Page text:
Sunday, September 2, 2018

Who was O. A. Whitmore?

Featured here is a very early drum for Thompson & Odell by O. A. Whitmore, dating from about 1875. Thompson & Odell was only beginning to become established at the time, a fact underscored by the wording "successors to A .W. White" on the makers label.

ca. 1875 Drum by O. A. Whitmore for Thompson & Odell, Boston, MAca. 1875 O. A. Whitmore drum label for Thompson & Odell

Thompson & Odell's beginnings can be traced back to 1872 as "Woods & Odell". In 1873 J. Harrison Woods and Ira H. Odell took in a third partner in Charles W. Thompson forming "Woods, Odell, and Thompson" operating at 121 Court Street. Woods left the company by 1875 after which the remaining two partners established Thompson & Odell at 86 Tremont Street, the address most recently occupied by Asa Warren White and Louis P. Goullard under the moniker "White & Goullaud".

The drum dates from circa 1875 placing Whitmore as perhaps the first in a long succession of drum makers contracted by Boston's Thompson & Odell.

This drum being from right around 1875 places O. A. Whitmore as perhaps the first in a long succession of drum makers contracted by Thompson & Odell that would later include J. B. Treat, and Charles A. Stromberg. Whitmore's makers label also describes his business as specializing in E. B. Mansfield's banjo, a design for which Mansfield received a patent in 1872.

O. A. Whitmore settled north of Boston in Malden, Massachusetts around 1871 and was building drums and banjos at least as early as the mid 1870s. He is listed in the 1876 Boston Directory as a musical instrument maker producing drums and banjos at 282 Washington Street. Before this time, as early as 1871, Whitmore appears in the Directory with the occupation of "musician", but is not included under listings for musical instrument makers.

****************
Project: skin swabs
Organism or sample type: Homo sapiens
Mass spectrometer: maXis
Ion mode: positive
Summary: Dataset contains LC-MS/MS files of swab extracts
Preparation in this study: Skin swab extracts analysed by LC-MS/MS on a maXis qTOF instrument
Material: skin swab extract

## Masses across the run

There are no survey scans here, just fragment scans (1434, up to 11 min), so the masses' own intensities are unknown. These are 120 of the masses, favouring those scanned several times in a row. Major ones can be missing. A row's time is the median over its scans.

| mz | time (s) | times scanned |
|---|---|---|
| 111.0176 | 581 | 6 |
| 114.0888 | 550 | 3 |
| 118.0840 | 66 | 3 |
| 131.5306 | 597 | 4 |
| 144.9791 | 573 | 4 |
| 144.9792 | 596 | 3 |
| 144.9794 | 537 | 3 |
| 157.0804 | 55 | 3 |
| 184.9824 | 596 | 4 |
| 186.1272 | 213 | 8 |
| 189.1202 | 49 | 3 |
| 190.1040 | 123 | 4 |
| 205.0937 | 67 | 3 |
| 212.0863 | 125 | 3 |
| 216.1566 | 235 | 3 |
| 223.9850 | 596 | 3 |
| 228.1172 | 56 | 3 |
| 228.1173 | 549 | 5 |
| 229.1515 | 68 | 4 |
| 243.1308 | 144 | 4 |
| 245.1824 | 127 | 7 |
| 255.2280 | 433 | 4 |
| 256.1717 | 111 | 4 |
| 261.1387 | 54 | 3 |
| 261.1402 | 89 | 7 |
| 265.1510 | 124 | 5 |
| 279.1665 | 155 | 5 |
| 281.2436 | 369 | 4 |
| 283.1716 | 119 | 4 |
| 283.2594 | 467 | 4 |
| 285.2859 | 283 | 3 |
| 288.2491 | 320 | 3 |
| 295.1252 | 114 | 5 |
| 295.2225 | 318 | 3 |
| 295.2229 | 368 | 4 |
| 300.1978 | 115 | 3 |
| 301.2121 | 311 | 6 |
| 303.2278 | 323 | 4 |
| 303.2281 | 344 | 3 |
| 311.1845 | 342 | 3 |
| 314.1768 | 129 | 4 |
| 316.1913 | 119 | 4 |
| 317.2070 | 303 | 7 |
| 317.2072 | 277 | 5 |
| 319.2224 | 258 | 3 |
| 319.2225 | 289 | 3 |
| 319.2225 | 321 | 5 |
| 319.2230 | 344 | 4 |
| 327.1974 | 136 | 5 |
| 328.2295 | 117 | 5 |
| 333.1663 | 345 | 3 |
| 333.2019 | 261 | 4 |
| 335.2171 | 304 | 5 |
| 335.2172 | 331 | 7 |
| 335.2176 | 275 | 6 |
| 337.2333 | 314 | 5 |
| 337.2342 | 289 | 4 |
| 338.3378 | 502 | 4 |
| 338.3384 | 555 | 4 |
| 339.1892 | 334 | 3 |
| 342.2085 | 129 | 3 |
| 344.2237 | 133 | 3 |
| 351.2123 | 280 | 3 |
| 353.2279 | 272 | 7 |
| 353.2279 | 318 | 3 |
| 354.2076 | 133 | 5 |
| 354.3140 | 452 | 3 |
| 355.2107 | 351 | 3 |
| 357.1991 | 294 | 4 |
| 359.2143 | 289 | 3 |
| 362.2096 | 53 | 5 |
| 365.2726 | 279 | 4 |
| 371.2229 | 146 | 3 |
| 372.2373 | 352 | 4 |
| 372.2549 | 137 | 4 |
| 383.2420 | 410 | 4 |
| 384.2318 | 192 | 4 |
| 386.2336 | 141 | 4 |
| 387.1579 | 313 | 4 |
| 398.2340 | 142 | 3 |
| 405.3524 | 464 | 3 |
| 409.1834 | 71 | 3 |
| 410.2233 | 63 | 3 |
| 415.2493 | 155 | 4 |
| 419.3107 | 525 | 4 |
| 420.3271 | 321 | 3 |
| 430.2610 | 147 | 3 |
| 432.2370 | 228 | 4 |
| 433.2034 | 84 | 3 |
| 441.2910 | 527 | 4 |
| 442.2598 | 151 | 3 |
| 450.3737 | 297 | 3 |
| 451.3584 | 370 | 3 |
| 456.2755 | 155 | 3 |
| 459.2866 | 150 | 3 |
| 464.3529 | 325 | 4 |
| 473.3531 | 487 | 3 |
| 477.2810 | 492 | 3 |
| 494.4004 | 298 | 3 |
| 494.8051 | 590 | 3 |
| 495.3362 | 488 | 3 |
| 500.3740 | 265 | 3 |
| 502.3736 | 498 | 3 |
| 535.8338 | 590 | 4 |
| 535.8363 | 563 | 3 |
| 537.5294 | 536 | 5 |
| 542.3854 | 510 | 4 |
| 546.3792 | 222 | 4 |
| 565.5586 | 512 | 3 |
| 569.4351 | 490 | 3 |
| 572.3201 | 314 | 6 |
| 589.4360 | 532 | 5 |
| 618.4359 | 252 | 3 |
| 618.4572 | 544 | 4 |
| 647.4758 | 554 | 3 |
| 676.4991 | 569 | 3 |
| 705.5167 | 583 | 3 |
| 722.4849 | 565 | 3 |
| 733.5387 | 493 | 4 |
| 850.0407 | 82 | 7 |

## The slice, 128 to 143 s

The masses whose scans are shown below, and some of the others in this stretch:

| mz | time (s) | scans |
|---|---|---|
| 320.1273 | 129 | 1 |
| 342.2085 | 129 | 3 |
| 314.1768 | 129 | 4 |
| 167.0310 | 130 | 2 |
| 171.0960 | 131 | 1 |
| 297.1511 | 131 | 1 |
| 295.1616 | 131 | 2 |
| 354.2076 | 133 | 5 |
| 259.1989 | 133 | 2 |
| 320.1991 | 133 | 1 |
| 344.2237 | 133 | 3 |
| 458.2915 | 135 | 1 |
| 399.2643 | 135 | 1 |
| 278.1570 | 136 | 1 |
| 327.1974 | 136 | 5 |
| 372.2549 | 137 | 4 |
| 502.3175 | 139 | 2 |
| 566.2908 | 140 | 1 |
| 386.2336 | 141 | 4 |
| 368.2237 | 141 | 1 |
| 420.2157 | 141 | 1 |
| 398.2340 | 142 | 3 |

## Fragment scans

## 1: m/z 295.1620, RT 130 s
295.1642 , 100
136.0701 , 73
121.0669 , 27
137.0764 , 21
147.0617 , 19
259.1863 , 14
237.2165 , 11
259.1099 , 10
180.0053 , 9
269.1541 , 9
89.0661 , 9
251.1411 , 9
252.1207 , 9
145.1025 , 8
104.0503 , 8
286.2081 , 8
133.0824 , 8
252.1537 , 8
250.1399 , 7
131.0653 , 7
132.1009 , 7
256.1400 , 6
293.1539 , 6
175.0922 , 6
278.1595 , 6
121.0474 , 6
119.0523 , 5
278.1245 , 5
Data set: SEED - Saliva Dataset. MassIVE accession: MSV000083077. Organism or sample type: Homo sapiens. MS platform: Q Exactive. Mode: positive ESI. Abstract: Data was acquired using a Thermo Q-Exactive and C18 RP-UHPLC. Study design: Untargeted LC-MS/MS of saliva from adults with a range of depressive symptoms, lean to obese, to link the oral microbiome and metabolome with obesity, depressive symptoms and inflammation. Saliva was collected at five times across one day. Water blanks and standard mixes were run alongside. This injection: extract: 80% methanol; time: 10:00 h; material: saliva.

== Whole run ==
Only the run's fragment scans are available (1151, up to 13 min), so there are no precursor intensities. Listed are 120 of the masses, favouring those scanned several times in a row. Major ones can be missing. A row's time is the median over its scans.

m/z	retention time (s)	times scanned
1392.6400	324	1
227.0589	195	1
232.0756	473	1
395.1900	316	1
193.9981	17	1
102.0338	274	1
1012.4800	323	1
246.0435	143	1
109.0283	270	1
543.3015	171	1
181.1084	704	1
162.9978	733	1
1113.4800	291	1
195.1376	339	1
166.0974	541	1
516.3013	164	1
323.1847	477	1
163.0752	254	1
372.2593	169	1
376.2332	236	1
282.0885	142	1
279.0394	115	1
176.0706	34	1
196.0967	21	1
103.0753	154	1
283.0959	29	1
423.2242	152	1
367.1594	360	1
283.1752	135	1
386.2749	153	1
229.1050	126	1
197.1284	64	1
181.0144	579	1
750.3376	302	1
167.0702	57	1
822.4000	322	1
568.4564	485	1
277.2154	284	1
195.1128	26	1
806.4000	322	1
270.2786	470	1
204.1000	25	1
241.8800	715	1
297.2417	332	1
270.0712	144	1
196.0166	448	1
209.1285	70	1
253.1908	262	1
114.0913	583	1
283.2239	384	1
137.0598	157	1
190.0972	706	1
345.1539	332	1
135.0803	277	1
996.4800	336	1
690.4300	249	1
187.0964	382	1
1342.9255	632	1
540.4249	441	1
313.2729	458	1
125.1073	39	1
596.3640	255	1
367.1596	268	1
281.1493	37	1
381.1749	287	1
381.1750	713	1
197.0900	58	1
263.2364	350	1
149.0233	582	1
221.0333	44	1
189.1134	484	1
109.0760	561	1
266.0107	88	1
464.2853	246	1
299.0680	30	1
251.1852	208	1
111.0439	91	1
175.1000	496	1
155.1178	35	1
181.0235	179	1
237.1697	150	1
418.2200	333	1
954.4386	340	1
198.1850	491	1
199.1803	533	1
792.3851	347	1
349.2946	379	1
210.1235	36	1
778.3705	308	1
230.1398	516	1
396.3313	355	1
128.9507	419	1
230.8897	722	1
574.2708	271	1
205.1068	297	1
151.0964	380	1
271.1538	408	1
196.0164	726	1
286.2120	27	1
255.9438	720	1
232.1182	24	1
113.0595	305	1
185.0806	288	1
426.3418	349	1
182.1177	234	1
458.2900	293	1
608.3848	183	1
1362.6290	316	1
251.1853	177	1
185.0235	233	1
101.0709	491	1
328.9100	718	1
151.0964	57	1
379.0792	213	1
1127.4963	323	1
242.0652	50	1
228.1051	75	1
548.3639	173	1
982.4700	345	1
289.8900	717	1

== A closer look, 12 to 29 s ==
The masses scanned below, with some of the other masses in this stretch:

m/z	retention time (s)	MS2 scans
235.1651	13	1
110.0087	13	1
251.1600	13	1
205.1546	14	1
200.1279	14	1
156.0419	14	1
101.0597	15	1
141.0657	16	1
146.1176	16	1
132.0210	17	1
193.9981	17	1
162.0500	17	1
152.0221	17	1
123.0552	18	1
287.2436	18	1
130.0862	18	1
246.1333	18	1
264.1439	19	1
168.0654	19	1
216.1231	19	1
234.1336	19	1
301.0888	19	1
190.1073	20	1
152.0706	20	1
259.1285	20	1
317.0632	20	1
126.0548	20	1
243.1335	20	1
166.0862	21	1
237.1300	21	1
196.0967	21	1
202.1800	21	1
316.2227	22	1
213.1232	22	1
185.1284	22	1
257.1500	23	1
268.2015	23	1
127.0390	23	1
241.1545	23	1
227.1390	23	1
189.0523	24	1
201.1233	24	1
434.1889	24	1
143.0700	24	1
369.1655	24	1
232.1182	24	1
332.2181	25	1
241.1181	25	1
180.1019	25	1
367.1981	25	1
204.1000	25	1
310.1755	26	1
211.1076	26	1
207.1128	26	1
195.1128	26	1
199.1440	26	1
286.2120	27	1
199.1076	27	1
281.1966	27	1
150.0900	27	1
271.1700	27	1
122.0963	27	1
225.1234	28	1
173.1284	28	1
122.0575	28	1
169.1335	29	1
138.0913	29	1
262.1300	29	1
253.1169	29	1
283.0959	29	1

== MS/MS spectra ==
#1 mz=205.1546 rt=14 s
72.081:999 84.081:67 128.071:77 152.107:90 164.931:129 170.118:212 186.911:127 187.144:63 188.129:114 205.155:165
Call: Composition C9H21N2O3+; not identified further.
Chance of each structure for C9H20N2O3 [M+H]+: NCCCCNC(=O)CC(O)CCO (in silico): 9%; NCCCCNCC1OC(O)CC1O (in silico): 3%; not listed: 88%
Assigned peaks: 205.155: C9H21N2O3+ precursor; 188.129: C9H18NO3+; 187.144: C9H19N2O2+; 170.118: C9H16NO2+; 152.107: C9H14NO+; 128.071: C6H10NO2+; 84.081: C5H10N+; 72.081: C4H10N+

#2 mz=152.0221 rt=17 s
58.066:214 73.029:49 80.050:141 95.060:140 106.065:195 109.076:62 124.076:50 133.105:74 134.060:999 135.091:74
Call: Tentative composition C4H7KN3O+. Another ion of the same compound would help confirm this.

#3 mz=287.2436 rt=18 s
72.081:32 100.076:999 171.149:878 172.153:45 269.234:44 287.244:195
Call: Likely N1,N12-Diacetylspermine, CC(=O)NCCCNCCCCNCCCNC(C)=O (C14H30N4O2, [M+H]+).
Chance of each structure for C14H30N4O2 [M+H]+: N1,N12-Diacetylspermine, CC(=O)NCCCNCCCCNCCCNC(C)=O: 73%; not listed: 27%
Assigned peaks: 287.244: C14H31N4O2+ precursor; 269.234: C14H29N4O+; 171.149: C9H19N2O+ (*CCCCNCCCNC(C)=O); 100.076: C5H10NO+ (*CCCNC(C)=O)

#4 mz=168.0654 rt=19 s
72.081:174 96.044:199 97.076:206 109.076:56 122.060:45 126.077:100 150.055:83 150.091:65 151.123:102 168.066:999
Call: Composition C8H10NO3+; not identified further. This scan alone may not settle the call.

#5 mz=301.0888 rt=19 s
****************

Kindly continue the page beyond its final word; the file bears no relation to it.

Around 1879 Whitmore opened his own shop at 178 Washington Street. As of 1880 he was in business with Peter J. Boris at the same address, the firm being known as "Whitmore & Boris". Boris, long active as a musical instrument importer and dealer, had previously been partnered with J. H Woods of Woods, Odell & Thompson. Whitmore and Boris' working arrangement was evidently short lived lasting only until about 1882. Perhaps their business interests merely evolved in a different direction, however, as the two are listed as assignees of an 1882 patent for fish nets of all things.

By 1883 Whitmore had essentially traded one partner for another now joining up with the aforementioned Eben B. Mansfield to form "Whitmore & Mansfield" still operating at 178 Washington Street. The two men together had previously secured a patent for a music stands a few years prior. In addition to manufacturing Mansfield's patent banjos, Whitmore & Mansfield also dealt brass instruments including cornets. But like Mansfield's previous joint business venture, the partnership was short lived. Whitmore & Mansfield vanishes from Boston directories after 1884 as do both individuals for a time.

Whitmore & Mansfield was short lived, vanishing from Boston directories after 1884.

It could be that Whitmore returned to the road for a few years, or that he simply didn't have a business address in Boston for a period of years. Nevertheless, his music store at 178 Washington Street changed hands at this point as a man named George M. Lane was selling musical instruments there in 1885. By 1886, Lane was gone and D. C. Hall was selling musical instruments at the same address as would be the case for the next several years.

O. A. Whitmore resurfaces in directory listings in 1888 as a music teacher at 179 Washington Street, a professional address shared by several others including J. H. Woods. Whitmore would continue to appear here through the 1890s while living in Malden.

Long before coming to Boston, Osceola Aurelius Whitmore was a native of Reading, Vermont. Born September 2, 1838, he would take up the clarinet at a young age and soon become well established with a variety of minstrel shows eventually taking on management positions and ownership stakes in several companies. This early chapter of Whitmore's life is well described by Frank H. Clark in "History of Reading, Windsor County, Vermont. Vol. II:

Whitmore & Clark's Minstrels